An excessive heat warning remains in effect for part of the area, and high levels of air pollution are prompting health officials to urge many people to stay indoors.
While the temps remained around 90 Friday, the heat index made it feel a lot hotter.
High levels of bacteria are keeping people from taking a dip in the water to cool off. These swim bans are not uncommon in hot weather, or when it rains a lot and sewage drains into the lake.
Fortunately, though, a slight breeze helped Chicagoans cool off late Friday afternoon. But, for thousands of youngsters in hot classrooms, learning was anything but a breeze.
At sweltering Woodson South Elementary, windows were open and fans running on high.
"The students are trying. It is warm. Our teachers are doing the best they can with the fans that have been provided," said Principal Tamara Littlejohn, Woodson South Elementary.
Administrators say water and more than 1,000 extra fans have been sent to the dozens of year-round Chicago Public Schools with no air conditioning.
Officials say they are allowing concerned parents to pull their kids from hot classrooms, but decided not to close schools altogether Friday, despite a call from the teachers union to do so.
"Even with the heat, we believe the safest place for our kids to be on a hot summer day is in our school buildings, supervised by our hard-working and dedicated teachers," said Ron Huberman, Chicago Public Schools CEO.
Across Chicago, it was a tough day to be out working, or even playing. Swim bans were in effect for more than 30 area beaches because of possible contamination from bacteria, leaving beachgoers searching for alternatives.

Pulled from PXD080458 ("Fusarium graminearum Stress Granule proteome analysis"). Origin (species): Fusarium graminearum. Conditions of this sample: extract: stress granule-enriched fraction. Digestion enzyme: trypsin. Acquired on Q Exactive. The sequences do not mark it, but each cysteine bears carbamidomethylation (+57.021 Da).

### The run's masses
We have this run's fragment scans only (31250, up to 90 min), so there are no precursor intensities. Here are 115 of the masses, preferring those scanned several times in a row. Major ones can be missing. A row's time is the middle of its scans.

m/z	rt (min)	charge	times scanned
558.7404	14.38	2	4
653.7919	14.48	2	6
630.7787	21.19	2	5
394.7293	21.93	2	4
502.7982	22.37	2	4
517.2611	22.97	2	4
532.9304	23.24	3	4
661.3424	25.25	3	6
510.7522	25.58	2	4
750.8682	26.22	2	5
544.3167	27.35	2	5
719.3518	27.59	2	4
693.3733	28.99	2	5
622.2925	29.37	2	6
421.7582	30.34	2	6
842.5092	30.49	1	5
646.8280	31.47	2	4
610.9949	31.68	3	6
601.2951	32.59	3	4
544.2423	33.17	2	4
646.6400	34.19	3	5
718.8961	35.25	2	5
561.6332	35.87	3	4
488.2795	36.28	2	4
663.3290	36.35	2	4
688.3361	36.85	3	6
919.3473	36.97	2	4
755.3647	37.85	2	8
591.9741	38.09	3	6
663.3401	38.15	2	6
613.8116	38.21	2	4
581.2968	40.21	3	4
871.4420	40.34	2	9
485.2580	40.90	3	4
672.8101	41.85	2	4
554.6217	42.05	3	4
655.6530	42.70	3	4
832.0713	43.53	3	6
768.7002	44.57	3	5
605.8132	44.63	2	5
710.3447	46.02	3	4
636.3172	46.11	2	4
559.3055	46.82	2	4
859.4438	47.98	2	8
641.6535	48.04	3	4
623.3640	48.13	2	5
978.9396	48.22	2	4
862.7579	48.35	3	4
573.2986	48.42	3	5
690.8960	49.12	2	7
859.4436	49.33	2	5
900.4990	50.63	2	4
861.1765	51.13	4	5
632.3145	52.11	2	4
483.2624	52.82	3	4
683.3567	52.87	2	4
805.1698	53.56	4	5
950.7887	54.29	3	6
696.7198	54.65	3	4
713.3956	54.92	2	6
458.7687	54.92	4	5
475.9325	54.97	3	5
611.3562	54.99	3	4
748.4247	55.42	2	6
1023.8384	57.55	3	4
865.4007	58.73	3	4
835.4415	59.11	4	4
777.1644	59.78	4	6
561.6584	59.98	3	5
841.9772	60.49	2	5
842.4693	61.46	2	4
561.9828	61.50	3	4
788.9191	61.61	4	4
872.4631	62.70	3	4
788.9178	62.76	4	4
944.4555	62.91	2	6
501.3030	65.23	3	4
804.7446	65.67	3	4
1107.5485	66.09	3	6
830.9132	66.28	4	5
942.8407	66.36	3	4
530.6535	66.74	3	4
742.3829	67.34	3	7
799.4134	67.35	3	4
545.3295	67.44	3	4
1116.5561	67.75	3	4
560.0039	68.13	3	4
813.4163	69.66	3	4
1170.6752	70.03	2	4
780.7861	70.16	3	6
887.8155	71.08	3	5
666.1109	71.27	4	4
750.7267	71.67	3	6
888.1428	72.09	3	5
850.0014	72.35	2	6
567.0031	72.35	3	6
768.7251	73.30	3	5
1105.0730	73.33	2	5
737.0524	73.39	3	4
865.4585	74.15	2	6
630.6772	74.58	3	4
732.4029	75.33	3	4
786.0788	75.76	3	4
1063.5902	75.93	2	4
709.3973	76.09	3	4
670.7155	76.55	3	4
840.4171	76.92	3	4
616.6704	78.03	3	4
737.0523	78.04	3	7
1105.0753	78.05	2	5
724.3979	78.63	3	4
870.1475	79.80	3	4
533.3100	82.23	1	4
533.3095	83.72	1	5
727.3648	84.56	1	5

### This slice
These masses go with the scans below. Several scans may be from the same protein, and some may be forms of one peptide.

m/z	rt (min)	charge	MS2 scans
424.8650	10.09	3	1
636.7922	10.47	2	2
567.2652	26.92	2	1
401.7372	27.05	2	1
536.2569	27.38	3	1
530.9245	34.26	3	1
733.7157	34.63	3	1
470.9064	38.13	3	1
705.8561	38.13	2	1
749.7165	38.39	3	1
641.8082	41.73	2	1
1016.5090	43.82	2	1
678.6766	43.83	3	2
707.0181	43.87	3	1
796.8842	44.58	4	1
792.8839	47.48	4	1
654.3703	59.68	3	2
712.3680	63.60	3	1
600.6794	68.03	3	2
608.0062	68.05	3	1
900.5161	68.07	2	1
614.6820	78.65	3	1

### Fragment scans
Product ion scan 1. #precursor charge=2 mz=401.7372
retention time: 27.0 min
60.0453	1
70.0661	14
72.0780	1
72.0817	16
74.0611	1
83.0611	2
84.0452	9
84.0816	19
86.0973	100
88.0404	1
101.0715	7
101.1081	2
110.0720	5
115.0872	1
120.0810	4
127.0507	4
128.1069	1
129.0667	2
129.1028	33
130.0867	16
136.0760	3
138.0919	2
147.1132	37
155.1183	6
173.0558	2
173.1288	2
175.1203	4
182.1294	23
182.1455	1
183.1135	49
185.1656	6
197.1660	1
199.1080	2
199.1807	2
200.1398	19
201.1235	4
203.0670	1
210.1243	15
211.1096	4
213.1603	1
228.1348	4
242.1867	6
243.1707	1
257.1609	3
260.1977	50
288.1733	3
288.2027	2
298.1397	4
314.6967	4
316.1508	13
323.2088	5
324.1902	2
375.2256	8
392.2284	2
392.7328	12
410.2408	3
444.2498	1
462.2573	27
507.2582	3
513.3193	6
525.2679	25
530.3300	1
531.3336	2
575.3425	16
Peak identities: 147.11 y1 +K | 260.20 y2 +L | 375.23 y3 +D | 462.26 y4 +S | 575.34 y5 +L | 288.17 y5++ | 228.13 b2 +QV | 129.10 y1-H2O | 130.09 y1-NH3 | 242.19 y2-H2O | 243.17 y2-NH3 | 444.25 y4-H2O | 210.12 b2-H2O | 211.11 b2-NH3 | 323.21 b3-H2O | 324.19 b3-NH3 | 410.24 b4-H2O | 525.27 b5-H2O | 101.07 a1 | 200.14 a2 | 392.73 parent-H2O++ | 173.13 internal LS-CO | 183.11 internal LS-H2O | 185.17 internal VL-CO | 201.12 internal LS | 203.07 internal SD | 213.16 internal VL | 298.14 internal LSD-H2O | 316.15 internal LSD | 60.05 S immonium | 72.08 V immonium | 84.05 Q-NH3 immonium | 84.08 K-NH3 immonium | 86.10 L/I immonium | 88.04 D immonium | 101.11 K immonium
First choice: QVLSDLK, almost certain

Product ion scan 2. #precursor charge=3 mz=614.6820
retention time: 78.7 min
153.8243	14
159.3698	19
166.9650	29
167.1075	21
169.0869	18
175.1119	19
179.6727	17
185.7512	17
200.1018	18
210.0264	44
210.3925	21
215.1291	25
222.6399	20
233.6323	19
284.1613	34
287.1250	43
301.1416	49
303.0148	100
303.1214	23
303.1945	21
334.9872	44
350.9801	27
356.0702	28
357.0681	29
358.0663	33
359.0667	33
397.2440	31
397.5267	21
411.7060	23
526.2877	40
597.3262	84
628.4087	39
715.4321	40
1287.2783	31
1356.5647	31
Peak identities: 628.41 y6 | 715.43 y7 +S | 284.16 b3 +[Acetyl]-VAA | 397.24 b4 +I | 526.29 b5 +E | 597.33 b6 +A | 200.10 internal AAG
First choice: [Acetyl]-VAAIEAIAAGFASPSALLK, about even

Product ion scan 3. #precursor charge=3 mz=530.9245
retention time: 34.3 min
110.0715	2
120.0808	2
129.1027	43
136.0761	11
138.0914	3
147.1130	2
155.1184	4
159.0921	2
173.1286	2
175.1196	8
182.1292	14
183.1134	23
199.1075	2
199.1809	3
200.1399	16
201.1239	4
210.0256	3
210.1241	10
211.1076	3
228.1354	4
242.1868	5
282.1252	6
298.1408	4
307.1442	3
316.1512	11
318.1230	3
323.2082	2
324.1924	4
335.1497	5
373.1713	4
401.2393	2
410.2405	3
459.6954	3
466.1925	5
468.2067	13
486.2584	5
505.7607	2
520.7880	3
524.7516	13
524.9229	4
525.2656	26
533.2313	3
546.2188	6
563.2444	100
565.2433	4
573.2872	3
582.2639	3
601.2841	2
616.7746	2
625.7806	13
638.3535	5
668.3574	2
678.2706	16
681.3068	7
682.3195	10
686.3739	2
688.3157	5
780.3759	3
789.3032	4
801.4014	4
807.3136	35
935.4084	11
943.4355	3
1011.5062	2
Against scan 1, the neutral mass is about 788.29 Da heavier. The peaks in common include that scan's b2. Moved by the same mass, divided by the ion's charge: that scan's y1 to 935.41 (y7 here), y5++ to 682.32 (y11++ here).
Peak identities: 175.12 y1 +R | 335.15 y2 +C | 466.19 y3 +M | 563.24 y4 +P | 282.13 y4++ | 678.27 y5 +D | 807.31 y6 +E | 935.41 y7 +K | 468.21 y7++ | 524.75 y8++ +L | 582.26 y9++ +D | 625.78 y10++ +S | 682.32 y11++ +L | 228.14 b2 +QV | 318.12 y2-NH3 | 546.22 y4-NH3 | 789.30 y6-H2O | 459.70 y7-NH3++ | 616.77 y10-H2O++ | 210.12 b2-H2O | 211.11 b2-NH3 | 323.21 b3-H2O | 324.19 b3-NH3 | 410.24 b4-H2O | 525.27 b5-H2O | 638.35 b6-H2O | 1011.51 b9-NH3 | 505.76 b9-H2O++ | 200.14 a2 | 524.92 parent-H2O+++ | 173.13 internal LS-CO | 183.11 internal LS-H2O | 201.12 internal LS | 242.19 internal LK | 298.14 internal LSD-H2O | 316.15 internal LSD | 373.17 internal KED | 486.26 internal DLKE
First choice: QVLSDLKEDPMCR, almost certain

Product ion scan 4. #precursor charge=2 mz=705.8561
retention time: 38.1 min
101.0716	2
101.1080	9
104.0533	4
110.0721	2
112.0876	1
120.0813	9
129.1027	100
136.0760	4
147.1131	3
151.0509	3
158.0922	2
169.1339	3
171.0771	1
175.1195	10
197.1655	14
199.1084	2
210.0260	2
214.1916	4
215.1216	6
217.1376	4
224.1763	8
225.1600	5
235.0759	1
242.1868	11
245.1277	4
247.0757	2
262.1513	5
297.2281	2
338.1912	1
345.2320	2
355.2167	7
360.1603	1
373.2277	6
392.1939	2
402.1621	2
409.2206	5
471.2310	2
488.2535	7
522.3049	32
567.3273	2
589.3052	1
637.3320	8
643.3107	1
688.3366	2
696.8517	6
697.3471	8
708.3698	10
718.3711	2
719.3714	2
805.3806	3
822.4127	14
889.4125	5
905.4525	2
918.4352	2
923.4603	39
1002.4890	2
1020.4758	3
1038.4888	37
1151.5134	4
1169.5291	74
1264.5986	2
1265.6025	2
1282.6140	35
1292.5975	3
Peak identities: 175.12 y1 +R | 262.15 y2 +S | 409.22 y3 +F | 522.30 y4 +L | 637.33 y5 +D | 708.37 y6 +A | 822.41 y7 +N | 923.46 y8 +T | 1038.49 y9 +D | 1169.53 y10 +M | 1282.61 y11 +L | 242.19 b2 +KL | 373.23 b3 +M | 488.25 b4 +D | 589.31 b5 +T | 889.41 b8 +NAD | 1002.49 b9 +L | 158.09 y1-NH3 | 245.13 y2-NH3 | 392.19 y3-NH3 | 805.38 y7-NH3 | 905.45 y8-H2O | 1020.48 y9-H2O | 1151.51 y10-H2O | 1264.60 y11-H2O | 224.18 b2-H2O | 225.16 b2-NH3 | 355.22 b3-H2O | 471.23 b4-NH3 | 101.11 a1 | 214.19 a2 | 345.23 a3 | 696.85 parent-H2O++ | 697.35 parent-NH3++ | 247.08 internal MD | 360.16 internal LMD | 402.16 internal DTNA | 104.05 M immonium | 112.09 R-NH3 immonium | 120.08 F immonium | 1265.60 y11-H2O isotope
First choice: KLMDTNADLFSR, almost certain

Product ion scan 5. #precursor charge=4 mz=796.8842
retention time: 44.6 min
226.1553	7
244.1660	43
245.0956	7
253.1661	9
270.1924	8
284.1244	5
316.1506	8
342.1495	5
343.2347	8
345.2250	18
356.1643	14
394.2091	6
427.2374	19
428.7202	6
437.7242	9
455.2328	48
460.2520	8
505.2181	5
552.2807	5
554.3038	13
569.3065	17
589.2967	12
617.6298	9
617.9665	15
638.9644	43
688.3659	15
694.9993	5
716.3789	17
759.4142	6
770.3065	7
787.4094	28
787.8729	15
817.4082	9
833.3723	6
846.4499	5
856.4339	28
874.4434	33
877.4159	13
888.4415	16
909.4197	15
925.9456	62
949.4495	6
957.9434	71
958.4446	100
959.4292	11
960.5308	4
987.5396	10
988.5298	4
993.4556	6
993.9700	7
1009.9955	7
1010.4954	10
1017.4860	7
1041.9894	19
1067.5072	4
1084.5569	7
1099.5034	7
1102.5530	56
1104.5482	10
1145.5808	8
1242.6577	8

"I don't know how far down I'm going to have to keep going until I can get in water," said Jennifer Beranich, a disappointed beachgoer.
In Washington Park, crews were busy setting up for Saturday's Bud Billiken back-to-school parade.
"Drink more water. That's all we can do," said Rich Mondel, Indestructo Rental Co.
With thousands of people extended to be on hand, parade organizers say they'll have first aid tents set up staffed by doctors from Provident Hospital.
The Chicago Fire Department is also providing misting stands and the CTA will have cooling buses.
The Anti-Cruelty Society is urging outdoor revelers to leave their dogs at home. Some may enjoy jogging in this extreme heat on scorching pavement, but try doing that with no shoes and a heavy coat of fur.
"They don't have sweat glands, so they get cooled by panting, and there's only so much cooling you can do, especially when it's hot and humid, because evaporation isn't as effective in humid weather," said Dr. Robyn Barbiers, Anti-Cruelty Society president.
The city has extended hours for some cooling centers. They will remain open until 7 p.m. Officials say air-conditioned police stations are open 24 hours if you need somewhere to cool off late at night.
If you want to avoid the heat, you can watch the Bud Billiken Parade from the comfort of your home. ABC 7's live coverage begins at 10 a.m. and continues until 12:30. The Bud Billiken is the nation's largest back-to-school parade.